Wednesday, August 17, 2011

Thrifty Professional, An Oxymoron?

Thanks everyone for your kind words about my new job.  I'm excited to have one that is semi-permanent.  In the coming weeks, you might notice Unusual Form take on a slightly more professional air.  Even though my job has a lax dress code, to say the least,  I still want to put my best foot heel forward.

Today I would like to re-iterate a point that I have covered before.  I think it's a topic that merits another visit.

It is possible to shop thriftily and still dress professionally.  I know that for several people "thrift" shopping has a stigma.  They think that it is all about digging through old, smelly, used clothes, but for me thrift and second-hand shopping is about being able to own brands that I couldn't afford new or that would max out my budget if bought new.  I would never be able to afford a new dress from Tory Burch.  Why would/how could I pay well over $200 dollars for a dress?  However, the occasional thrifting cosmic alignment allows me to own such an item at a much more budget friendly price.

By now my love for Anthro has been well documented, but the reality is that I can afford only a handful of these pieces each year, not the closet full that I covet.  From time to time, thrifting serendipity occurs and I have the opportunity to become the proud owner of pre-owned Anthro.  For example, take the blouse that I am wearing below.  It is Odille, everyone's favorite Anthro brand.  I found it at a charity resale shop (read: higher prices than the average thrift store), but I loved the color and the fit and the tie at the front.  Even thought its $12 price tag might seem hefty as far as thrift goes, it was a mere fraction of its full retail price.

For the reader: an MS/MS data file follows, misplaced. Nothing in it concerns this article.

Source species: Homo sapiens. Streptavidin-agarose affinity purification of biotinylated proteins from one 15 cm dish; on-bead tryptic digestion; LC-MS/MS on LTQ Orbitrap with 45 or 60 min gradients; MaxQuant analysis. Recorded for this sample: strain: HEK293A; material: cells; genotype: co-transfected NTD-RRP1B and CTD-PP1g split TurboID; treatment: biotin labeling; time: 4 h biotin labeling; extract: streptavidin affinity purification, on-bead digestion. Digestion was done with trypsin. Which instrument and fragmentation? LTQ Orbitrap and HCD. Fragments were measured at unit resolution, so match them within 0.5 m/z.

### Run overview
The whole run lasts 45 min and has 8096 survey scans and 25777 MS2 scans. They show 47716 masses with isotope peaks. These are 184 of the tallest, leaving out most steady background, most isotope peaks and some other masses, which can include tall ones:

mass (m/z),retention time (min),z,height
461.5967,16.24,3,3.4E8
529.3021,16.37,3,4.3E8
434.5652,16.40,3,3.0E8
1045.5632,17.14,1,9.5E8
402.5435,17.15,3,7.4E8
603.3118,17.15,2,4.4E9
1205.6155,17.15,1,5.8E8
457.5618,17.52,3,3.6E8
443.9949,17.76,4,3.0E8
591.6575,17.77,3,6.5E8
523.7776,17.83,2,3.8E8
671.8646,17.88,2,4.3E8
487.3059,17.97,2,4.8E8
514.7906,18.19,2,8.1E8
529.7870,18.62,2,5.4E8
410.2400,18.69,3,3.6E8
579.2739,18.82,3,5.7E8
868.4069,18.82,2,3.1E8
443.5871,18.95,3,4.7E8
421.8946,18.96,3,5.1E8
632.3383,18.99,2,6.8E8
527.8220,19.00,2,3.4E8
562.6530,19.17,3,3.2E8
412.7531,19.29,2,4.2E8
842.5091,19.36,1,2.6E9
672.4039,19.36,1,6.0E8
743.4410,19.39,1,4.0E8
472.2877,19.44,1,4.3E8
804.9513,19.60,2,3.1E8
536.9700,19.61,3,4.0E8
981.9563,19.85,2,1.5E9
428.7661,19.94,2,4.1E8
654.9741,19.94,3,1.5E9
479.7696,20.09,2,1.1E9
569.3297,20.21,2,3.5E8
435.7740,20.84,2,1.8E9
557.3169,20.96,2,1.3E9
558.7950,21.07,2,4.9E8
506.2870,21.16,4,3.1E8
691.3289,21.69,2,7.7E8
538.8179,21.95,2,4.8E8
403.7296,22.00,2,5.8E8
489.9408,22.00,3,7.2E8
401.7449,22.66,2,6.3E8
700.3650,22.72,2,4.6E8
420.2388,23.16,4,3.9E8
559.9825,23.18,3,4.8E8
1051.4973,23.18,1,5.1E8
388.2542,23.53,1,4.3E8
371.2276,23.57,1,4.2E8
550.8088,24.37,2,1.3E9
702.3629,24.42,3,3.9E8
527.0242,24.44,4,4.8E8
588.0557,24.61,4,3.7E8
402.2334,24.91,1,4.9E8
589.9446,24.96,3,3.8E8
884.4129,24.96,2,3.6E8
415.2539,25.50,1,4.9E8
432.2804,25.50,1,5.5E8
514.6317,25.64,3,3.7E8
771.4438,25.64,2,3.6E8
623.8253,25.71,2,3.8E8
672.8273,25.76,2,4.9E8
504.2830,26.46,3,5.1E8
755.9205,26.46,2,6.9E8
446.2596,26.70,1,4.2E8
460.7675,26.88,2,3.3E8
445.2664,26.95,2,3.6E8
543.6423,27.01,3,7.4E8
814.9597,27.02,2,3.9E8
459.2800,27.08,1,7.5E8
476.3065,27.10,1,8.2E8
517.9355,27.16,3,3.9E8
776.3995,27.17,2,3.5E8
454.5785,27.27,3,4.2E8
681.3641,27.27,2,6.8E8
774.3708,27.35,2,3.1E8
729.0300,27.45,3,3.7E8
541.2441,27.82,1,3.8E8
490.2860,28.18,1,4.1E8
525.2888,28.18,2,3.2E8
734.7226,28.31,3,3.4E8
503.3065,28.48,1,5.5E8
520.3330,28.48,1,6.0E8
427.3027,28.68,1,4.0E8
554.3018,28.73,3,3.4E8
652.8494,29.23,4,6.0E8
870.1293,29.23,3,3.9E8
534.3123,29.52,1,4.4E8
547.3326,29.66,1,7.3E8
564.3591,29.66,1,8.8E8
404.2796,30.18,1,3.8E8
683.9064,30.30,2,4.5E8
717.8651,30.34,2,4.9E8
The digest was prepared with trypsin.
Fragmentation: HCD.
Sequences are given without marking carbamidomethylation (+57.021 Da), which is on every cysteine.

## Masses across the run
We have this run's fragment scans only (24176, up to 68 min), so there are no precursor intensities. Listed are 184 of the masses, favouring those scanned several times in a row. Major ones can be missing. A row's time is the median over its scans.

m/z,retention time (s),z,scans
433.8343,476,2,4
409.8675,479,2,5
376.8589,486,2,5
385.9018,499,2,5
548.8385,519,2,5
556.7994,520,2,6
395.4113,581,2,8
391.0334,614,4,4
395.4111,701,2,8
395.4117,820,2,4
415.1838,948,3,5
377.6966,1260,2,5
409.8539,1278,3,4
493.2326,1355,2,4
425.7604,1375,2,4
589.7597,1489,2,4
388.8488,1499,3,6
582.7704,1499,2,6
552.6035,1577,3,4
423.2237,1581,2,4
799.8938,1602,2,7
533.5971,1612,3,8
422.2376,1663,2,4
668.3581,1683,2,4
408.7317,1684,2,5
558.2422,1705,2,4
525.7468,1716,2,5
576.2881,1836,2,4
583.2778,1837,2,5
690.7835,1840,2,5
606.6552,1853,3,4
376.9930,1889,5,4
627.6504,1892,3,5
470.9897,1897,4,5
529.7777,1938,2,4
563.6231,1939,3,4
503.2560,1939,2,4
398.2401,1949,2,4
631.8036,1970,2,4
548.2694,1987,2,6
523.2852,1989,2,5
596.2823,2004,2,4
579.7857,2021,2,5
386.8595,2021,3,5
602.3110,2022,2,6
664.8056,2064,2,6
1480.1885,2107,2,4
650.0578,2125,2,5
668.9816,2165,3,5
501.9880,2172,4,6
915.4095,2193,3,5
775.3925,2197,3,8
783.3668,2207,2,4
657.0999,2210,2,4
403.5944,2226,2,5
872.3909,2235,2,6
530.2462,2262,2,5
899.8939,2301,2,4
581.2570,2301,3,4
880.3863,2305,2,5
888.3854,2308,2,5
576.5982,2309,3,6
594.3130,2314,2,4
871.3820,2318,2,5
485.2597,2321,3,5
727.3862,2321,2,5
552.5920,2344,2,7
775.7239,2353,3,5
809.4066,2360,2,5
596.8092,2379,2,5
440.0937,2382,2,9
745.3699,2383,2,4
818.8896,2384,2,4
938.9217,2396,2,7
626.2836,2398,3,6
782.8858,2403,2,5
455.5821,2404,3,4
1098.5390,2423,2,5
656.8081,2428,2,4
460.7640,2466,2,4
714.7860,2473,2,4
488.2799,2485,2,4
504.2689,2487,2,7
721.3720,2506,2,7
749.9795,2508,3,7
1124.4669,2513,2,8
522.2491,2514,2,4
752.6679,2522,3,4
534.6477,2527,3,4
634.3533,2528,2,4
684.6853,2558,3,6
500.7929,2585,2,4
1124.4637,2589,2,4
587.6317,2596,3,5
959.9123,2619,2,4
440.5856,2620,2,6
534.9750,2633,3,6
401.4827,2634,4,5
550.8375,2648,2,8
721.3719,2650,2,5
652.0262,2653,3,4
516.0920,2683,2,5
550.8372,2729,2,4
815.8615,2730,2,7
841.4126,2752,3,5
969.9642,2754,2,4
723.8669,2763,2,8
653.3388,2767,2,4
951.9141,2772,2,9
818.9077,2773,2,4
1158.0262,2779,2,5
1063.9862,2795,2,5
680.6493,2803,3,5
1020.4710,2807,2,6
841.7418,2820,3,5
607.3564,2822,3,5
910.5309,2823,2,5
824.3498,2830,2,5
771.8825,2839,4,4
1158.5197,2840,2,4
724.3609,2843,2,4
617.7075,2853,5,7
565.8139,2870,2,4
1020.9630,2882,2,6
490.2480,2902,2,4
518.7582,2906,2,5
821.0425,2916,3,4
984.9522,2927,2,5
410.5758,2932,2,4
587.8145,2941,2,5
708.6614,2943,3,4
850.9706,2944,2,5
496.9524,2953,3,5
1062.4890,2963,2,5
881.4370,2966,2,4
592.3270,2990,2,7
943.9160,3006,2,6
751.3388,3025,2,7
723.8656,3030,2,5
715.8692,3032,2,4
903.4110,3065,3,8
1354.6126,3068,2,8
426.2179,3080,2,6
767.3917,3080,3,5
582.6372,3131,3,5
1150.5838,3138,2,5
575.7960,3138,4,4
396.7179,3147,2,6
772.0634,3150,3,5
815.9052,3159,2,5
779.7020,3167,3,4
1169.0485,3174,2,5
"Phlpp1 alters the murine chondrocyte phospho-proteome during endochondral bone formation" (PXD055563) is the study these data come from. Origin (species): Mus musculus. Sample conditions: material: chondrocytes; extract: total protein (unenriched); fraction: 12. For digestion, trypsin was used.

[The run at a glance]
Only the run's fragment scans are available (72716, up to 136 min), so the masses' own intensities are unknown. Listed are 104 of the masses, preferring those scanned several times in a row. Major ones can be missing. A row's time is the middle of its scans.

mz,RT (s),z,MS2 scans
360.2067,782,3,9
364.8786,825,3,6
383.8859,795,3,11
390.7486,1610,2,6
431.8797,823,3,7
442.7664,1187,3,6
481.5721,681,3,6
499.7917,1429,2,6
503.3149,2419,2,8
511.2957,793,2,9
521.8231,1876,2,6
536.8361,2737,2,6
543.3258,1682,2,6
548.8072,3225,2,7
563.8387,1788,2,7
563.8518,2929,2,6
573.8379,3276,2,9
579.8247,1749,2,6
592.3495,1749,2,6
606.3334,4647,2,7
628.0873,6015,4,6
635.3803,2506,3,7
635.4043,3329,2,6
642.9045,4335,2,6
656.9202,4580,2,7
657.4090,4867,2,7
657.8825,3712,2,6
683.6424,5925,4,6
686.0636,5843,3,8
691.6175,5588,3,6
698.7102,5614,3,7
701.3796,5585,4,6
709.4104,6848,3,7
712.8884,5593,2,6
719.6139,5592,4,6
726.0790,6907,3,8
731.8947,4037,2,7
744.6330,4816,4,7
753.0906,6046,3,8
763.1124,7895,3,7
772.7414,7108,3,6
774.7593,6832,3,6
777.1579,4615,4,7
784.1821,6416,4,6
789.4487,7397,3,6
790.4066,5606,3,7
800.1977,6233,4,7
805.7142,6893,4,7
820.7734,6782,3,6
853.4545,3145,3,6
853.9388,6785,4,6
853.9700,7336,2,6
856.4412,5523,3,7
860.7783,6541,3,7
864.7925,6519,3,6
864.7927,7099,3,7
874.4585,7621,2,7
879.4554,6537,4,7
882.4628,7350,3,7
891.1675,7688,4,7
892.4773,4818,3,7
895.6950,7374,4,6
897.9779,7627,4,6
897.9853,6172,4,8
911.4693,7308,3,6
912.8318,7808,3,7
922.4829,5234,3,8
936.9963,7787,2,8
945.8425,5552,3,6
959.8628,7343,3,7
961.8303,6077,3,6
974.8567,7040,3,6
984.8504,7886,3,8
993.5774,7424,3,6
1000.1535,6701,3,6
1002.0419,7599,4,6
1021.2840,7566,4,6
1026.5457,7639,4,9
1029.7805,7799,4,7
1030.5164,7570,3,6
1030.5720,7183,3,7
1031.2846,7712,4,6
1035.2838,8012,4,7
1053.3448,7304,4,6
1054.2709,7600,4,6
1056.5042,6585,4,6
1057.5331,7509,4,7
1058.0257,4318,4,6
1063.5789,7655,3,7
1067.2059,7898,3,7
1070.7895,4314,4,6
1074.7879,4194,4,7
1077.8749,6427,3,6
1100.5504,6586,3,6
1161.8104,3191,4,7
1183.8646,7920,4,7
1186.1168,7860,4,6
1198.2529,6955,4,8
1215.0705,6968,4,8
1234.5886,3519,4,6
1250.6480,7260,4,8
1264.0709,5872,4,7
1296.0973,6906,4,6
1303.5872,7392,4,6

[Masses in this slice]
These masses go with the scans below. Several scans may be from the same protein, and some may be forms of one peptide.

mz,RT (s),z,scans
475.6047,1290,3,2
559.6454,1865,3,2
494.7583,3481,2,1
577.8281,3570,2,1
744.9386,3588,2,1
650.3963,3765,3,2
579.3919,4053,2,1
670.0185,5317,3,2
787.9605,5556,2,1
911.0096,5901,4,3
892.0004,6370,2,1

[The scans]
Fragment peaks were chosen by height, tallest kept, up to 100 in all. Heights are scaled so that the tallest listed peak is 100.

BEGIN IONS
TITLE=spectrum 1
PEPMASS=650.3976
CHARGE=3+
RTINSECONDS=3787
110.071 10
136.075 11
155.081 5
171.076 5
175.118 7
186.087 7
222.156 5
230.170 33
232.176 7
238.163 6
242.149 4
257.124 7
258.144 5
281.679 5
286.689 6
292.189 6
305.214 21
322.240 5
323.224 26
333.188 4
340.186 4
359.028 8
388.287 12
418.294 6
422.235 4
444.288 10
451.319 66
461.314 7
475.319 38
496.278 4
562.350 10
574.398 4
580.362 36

2011-08-17 B

Blouse - Odille, Thrifted (Unblogged)
Skirt - Vintage, Thrifted, Altered
Heels and Belt - TJ Maxx

Another way to dress professionally and thriftily is through vintage. For the most part clothing from past eras was much classier than the average piece of clothing today.  Crocs anyone?  Suits, pencil skirts, LBDs, these were just the every day wardrobe 40 years ago.  Vintage pieces can now be snatched up second-hand to bring a little class to your wardrobe.  The skirt I'm wearing above is vintage, purchased at Goodwill for $4.00.  I did have the length altered for a slightly more modern look.  I find that most thrift stores I frequent have a plethora of brightly colored pencil skirts, blazers, and button downs, all essential elements of professional attire.

All this wordiness to say that you don't have to look thrifted if you are thrifted.  The best thrifted outfit is one that no one would guess was actually purchased second-hand.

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